‘Green Street Hooligans’


Lexi Alexander’s debut feature owes its pint-fueled proletarian angst and aggro to David Fincher and Alan Clarke. Hooligans nods at Fight Club with whip-pan-filled melees and a not-more-than-usual amount of unaddressed homoerotic exclusivity (“What happens at football stays at football”). But in reality, it’s rarely about football for the “soccer” hooligan, who privileges pre-arranged beat-downs over bicycle kicks—an irony that the film’s punch-up porn problematically acknowledges. Enlisting Nicholas Nickleby and a hobbit to play a hard East Ender and his Yank protégé seems ludicrous, but Charlie Hunnam is charismatic as a Green Street alpha geezer and Elijah Wood’s all wide-eyed innocence as a disgraced Harvard J-student who falls in with the West Ham lads. Hunnam, whose cockney ranges from dodgy to downright Caine-ian, mutes Gary Oldman’s bestial mouth-froth (in Clarke’s 1988 The Firm), becoming the prettiest, most articulate, bloodthirsty thug ever to put lip to lager. He nicks the film, lock, stock, and something about a barrel. Hooligans loses the plot late though—in the filmic and Brit-speak sense—revealing Hollywood, not hooligan, roots.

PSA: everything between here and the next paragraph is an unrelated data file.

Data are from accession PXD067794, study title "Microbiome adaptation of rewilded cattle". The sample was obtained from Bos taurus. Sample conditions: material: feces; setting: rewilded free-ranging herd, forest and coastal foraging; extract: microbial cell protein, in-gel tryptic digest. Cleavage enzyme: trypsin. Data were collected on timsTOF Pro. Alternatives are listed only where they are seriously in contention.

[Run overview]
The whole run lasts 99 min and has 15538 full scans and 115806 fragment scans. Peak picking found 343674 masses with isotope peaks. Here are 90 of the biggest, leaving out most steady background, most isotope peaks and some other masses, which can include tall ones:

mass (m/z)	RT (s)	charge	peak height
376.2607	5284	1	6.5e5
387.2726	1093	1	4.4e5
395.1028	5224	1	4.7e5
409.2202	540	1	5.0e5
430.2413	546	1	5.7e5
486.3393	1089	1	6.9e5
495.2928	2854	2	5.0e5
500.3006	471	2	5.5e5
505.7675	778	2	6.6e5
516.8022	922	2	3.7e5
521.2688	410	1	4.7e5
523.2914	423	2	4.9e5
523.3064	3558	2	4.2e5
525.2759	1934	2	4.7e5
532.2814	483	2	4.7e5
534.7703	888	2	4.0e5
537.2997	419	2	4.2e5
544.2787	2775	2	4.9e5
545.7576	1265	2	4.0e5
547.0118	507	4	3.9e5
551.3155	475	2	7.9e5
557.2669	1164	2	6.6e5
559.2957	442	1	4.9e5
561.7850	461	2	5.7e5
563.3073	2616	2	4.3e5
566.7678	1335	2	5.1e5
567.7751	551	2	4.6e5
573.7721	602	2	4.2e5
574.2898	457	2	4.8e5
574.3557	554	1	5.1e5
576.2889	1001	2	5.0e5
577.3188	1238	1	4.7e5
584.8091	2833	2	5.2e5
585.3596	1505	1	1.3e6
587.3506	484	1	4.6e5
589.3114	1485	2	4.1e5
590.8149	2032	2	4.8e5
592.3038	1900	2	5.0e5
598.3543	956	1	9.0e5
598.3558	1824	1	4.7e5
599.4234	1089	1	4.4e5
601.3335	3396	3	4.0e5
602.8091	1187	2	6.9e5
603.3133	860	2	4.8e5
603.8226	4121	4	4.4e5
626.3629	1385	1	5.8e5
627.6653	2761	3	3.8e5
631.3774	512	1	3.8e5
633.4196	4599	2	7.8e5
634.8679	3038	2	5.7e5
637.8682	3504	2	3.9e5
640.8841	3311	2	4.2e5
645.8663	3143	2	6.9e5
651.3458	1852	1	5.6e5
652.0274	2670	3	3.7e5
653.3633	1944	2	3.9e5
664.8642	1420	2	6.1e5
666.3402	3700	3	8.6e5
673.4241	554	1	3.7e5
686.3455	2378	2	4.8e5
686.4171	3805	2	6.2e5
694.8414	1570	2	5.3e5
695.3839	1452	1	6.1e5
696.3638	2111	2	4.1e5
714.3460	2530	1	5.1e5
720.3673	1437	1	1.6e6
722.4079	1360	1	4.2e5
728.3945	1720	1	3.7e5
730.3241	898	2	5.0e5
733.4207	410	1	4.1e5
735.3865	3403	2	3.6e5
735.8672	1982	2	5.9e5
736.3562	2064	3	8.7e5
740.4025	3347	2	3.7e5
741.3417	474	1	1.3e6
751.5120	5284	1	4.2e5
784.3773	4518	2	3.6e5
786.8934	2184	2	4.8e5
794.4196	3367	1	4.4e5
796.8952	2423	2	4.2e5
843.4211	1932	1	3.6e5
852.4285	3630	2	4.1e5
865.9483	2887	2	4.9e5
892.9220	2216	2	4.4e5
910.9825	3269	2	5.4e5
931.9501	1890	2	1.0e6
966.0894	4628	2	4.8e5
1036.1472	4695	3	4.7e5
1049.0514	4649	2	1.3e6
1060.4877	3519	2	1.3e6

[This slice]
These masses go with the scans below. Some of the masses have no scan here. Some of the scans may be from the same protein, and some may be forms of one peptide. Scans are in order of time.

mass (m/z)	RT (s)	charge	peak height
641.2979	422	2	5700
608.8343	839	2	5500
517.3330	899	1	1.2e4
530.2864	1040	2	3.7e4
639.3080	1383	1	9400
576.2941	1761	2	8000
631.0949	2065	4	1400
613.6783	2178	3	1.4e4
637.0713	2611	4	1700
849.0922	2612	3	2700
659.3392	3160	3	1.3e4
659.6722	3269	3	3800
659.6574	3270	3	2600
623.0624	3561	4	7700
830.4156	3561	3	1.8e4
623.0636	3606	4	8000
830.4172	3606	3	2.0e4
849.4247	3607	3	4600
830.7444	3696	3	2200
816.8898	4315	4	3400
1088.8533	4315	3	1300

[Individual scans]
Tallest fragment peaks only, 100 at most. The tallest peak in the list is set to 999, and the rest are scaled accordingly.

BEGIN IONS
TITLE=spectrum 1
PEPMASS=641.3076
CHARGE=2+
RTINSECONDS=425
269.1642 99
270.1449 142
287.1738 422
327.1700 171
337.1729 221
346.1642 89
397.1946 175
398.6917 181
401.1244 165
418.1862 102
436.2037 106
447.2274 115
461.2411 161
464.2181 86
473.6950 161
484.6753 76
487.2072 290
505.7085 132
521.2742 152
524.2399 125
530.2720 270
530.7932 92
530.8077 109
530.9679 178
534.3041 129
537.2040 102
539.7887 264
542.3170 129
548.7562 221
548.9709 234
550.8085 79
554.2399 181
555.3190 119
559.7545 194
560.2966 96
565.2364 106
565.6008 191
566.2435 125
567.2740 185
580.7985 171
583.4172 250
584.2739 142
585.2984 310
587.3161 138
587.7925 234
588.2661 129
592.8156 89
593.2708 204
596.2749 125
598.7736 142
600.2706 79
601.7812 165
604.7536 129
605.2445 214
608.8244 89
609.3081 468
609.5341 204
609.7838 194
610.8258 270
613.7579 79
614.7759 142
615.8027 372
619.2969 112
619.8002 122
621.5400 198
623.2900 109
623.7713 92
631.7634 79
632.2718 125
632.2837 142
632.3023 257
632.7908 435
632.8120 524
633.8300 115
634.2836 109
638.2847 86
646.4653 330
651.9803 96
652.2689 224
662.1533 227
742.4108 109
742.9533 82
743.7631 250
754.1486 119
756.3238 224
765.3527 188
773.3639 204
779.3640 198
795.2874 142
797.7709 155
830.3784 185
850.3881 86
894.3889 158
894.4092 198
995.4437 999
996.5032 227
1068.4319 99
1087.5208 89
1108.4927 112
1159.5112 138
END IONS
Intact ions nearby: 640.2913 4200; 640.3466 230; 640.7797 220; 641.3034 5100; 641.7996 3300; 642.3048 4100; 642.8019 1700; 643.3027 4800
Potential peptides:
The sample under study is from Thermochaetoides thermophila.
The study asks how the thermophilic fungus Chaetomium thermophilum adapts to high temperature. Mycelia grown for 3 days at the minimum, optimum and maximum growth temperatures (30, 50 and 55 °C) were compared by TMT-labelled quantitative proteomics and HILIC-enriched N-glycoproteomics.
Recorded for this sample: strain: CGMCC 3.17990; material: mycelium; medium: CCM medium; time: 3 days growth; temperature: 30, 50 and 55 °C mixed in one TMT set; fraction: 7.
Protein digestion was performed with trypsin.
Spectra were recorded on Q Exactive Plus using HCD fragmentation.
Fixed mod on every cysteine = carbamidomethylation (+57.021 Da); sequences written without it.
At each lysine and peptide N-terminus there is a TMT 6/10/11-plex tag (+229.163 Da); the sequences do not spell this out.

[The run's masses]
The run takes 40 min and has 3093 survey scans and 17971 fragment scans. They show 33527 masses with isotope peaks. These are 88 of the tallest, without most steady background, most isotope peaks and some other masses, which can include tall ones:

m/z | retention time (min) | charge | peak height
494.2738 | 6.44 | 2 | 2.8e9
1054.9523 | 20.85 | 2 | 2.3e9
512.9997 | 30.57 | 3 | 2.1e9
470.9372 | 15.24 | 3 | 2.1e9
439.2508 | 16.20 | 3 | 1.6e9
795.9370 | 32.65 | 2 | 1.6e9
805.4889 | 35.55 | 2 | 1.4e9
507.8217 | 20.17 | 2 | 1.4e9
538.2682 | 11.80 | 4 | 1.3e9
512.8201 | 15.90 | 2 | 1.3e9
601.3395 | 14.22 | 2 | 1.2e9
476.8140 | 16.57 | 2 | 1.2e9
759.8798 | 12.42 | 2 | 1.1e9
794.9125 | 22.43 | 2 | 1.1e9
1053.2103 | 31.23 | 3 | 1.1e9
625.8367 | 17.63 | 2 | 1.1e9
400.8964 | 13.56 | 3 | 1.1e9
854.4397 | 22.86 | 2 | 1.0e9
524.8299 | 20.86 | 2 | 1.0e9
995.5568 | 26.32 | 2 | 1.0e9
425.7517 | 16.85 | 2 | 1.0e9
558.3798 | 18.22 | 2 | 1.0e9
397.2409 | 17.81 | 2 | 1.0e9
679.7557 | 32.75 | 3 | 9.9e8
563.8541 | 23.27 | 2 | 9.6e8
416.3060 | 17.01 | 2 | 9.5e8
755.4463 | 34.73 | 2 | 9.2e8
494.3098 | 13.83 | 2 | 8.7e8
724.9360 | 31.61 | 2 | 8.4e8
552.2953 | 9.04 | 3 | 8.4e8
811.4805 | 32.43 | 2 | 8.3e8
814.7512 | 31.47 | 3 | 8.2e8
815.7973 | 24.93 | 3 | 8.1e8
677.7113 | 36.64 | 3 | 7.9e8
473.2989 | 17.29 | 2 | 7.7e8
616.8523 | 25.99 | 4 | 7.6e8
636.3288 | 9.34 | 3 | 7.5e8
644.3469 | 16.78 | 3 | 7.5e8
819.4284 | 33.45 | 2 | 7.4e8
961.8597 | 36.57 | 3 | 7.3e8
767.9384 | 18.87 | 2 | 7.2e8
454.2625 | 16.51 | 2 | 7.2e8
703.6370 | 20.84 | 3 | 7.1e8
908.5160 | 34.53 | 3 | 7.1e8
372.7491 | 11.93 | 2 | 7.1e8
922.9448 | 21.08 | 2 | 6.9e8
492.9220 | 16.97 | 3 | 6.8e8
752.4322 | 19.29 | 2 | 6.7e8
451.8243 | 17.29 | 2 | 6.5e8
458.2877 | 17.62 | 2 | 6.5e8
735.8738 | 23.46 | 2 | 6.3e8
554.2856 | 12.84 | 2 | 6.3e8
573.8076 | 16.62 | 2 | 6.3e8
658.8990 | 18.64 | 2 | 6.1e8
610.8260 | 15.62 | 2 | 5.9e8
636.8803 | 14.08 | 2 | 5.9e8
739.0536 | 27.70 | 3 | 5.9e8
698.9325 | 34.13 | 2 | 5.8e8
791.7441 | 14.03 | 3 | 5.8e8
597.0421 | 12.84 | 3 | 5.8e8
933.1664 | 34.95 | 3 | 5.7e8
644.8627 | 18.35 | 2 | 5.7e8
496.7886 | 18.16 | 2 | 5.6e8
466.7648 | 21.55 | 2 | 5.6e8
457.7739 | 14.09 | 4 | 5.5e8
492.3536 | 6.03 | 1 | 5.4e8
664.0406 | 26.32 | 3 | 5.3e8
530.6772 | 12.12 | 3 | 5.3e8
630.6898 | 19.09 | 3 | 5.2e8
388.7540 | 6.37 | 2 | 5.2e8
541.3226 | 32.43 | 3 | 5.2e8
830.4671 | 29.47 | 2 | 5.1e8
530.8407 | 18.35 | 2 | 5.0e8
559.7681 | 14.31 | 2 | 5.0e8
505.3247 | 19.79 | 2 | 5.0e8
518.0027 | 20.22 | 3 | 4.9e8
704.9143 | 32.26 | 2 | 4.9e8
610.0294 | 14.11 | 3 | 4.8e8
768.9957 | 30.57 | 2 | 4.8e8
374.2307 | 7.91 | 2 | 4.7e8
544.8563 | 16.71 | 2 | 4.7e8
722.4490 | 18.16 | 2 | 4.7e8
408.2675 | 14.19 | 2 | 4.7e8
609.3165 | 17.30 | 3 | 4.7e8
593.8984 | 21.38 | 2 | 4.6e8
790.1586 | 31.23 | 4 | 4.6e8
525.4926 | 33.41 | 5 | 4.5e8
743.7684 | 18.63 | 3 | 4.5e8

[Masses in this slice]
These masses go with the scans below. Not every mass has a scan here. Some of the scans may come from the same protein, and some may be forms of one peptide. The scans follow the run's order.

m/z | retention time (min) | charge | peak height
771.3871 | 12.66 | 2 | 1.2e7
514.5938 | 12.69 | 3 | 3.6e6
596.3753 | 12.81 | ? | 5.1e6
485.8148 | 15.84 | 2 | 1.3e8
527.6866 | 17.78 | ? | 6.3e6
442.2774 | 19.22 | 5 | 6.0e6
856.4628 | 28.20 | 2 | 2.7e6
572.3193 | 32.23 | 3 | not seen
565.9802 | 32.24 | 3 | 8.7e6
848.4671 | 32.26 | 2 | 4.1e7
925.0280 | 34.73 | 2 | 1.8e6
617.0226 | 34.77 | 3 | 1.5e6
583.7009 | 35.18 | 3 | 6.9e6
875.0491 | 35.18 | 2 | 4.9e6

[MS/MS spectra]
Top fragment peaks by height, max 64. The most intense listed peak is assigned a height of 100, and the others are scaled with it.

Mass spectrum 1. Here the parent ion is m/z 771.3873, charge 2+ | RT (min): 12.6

Archive Highlights